So the inevitable question arose these last two weeks as, a few sentences and a few pages at a time, we typed and scribbled our way to 40,000 words by Dec. 15– Is this quantity over quality?
Well, sure. Probably. Maybe even absolutely.
I want to assure you that this is okay, that this is positively the kind of discipline one needs to write a novel, that you can’t hesitate, you must keep rolling ahead.
But the truth is I don’t know that. In Winchester, Michelle worries about abandoning her usual writing process. Sometimes she just needs to think, she told our class, and she’s so worried about the word count that she can’t do that.
So am I putting her at risk of writing 40,000 crappy words instead of 5,000 good ones?
The truth is, I don’t know.
Plowing ahead may not always be the best way. Where’s the time for playing with words and images? Can a character grow on the page if those pages come out in one sitting?
And as a colleague of my partner said the other week with a friendly smile: I guess you don’t practice what you preach.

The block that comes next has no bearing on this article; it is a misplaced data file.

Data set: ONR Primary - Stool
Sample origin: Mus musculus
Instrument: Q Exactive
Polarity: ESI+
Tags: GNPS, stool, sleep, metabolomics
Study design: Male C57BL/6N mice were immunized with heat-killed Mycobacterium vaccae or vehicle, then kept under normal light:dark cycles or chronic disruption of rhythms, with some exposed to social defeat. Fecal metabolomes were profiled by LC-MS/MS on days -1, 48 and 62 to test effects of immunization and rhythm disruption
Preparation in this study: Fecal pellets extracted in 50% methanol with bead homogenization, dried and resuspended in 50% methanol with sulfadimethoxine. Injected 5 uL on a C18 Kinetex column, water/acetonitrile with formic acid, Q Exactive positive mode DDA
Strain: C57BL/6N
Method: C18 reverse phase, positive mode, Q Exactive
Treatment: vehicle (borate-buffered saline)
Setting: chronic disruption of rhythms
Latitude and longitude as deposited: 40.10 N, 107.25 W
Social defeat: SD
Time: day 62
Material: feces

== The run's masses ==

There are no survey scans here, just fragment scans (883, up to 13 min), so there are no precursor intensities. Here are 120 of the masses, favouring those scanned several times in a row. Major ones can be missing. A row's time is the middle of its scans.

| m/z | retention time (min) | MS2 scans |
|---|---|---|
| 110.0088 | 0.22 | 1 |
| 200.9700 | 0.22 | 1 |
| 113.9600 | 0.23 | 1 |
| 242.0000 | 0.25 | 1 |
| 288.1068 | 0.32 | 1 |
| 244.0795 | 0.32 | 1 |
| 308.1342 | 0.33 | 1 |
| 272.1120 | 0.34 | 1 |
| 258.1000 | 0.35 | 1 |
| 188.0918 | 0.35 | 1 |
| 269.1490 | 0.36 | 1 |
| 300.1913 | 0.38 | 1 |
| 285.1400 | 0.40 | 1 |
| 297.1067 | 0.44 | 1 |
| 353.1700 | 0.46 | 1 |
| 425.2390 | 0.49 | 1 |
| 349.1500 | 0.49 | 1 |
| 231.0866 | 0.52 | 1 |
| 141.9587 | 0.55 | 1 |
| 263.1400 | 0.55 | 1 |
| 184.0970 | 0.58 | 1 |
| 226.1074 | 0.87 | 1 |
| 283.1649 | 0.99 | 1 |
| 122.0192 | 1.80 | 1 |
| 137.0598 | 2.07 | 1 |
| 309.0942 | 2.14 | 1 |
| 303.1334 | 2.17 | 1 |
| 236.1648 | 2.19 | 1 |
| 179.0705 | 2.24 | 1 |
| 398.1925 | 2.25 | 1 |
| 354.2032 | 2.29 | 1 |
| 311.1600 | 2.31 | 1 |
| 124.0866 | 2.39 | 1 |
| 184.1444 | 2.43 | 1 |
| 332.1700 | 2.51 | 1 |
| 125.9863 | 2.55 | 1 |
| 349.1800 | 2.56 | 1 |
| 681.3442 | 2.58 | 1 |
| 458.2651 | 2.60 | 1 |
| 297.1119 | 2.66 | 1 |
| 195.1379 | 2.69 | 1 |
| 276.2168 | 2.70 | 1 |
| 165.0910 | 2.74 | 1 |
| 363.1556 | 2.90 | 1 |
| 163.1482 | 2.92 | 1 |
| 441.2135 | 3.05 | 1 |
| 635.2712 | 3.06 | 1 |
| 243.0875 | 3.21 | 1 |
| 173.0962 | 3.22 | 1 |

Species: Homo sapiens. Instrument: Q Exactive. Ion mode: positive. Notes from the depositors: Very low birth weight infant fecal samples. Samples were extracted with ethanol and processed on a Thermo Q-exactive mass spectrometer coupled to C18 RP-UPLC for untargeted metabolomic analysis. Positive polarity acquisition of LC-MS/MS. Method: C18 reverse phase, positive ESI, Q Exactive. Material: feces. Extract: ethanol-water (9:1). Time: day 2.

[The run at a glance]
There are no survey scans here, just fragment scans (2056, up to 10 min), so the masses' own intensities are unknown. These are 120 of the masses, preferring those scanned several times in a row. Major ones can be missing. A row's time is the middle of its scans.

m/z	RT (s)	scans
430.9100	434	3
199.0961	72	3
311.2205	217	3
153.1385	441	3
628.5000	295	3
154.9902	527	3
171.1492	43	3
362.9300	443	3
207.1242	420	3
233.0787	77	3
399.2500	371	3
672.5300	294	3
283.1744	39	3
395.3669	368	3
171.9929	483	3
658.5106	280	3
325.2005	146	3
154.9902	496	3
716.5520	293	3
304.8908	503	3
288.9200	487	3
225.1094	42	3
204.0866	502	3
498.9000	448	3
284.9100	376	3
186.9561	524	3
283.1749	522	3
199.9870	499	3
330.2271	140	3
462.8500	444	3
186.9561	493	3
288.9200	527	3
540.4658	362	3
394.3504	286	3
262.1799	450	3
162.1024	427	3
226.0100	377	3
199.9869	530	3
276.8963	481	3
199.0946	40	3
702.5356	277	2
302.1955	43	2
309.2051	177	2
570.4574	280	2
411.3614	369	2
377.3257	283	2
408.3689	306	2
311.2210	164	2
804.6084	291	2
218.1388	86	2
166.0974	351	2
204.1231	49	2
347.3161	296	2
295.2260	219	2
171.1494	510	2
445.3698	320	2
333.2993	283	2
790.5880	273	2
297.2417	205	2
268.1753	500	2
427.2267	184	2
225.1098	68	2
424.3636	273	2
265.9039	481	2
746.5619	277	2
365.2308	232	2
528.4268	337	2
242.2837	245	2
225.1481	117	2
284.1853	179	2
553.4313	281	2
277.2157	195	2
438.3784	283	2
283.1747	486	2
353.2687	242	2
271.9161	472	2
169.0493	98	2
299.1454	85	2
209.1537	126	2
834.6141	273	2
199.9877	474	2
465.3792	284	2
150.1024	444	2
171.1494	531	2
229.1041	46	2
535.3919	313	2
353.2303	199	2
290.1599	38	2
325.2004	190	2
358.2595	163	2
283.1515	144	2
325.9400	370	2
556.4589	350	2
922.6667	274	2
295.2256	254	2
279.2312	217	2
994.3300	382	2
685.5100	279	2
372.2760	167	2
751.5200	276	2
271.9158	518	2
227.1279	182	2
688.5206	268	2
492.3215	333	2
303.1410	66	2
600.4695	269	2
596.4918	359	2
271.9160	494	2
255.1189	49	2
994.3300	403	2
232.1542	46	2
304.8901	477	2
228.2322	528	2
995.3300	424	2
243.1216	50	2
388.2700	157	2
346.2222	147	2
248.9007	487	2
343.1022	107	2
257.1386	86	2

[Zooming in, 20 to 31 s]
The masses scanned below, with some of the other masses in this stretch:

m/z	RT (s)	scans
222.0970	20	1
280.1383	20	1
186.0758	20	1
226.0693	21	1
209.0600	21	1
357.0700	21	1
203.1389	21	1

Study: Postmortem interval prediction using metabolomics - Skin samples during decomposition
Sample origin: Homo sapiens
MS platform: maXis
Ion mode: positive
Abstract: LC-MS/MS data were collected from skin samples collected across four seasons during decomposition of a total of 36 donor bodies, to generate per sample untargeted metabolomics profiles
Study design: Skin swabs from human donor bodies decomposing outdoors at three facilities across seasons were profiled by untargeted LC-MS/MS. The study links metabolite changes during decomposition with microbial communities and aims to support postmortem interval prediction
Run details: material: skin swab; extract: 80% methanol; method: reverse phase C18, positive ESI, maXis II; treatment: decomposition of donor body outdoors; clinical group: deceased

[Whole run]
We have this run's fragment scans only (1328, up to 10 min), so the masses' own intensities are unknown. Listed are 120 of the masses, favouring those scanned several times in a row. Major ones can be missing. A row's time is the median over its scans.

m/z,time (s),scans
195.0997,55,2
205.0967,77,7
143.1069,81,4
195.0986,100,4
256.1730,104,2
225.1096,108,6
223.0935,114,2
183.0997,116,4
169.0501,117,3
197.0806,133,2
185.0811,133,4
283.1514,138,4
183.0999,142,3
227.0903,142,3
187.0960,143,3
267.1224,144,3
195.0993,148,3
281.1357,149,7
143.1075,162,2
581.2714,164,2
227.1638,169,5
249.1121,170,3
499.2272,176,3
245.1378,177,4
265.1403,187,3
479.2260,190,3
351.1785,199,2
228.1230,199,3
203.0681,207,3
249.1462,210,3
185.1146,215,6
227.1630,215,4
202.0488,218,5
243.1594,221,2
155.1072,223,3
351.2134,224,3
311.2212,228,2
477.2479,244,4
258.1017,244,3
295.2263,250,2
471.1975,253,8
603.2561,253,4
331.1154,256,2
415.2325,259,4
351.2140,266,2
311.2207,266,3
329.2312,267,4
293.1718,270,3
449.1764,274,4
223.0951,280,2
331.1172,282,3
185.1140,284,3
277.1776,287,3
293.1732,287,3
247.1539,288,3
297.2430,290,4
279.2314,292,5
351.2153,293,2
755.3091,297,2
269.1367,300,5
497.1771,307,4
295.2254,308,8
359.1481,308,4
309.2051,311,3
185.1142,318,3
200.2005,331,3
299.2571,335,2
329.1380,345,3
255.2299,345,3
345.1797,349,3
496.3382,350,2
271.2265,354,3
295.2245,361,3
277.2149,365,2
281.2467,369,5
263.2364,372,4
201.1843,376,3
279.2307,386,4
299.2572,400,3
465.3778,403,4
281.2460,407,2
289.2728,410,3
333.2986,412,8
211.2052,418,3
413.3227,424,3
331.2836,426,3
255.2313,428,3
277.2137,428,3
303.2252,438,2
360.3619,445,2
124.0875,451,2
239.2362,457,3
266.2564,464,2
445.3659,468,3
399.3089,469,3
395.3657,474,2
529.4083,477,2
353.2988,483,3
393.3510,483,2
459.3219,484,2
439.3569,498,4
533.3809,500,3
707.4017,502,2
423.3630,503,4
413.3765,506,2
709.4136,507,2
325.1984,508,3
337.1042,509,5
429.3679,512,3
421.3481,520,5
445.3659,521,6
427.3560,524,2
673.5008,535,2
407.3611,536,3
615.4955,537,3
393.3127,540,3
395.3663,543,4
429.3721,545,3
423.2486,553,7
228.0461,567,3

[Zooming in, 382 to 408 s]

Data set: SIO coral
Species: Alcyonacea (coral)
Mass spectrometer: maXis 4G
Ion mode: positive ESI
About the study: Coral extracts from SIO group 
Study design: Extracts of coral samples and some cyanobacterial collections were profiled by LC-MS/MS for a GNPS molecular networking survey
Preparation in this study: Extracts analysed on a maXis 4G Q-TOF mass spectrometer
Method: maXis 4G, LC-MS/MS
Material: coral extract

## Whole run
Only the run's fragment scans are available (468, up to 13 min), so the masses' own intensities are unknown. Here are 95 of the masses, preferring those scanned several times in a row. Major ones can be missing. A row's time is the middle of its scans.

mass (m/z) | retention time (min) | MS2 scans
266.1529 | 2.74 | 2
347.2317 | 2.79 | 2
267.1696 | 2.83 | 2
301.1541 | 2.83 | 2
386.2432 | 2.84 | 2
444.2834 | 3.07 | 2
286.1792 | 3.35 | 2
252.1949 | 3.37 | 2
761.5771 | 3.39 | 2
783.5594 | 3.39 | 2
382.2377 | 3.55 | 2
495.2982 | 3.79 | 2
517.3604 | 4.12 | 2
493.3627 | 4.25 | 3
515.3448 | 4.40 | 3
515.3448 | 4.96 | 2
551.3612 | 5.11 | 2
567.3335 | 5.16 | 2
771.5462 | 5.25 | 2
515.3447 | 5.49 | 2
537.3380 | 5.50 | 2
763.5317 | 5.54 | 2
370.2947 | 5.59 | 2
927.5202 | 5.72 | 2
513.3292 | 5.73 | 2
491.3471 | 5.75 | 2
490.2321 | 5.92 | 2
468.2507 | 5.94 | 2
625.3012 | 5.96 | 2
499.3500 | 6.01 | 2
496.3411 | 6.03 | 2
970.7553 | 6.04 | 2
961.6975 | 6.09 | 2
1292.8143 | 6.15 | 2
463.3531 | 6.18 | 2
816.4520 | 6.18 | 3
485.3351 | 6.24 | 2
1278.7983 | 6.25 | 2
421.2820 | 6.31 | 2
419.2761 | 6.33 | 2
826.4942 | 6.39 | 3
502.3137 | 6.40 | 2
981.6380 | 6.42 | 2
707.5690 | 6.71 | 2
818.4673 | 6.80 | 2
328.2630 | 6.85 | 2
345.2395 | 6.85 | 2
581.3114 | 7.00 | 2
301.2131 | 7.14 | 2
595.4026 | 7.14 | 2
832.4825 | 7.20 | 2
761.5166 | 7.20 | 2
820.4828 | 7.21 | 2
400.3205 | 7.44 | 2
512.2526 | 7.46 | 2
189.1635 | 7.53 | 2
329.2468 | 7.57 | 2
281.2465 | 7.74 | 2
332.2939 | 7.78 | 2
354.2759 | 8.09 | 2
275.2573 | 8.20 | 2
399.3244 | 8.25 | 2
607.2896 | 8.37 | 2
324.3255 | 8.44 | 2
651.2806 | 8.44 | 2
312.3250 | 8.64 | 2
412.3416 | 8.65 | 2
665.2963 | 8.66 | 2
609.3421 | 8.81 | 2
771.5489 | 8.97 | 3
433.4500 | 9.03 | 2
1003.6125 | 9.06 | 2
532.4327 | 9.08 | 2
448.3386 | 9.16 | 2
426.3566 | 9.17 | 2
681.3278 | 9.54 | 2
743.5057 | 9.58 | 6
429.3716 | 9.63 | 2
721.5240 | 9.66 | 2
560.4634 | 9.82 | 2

But for now, I’m making her – and all of you -- do it anyway. This is an experiment, a challenge, a jump off a cliff.
We are not alone in this endeavor, by the way. Mary Kay Zuravleff, to whom I owe the idea for this class, did a similar thing at George Mason University last year. You can read about her class at her Web site, www.marykayzuravleff.com.
And if you think 12 weeks is a short time, Chris Baty, author of No Plot, No Problem, runs a natonal novel-writing month from San Francisco, in which people write 50,000-word novel in one grey month: November. Check out his Web site, www.NaNoWriMo.org.
Egging us on, one of my undergrad students, Harriet, wrote: As committed Nanowrimo-ists we feel compelled to shout down to the 40,000 words-in-a-semester brigade (wimps). "Come and have a go if you think you're hard enough!"
Back in our MA class, a bit of irony. We all saw some of Michelle’s novel-in-progress this week. She is writing scenes here and there, we can’t tell quite yet exactly what her story will be, but there are three characters coming alive on the page, along with a world Michelle is making real for us.
Who’s complaining now?
You can’t think out the problems in a novel, my MFA advisor at Columbia, Stephen Koch, ( Web site: www.stephenkoch.net) once told me. You have to write them out.
And so, off we go to our desks. Write it all out -- 16,000 words by next week.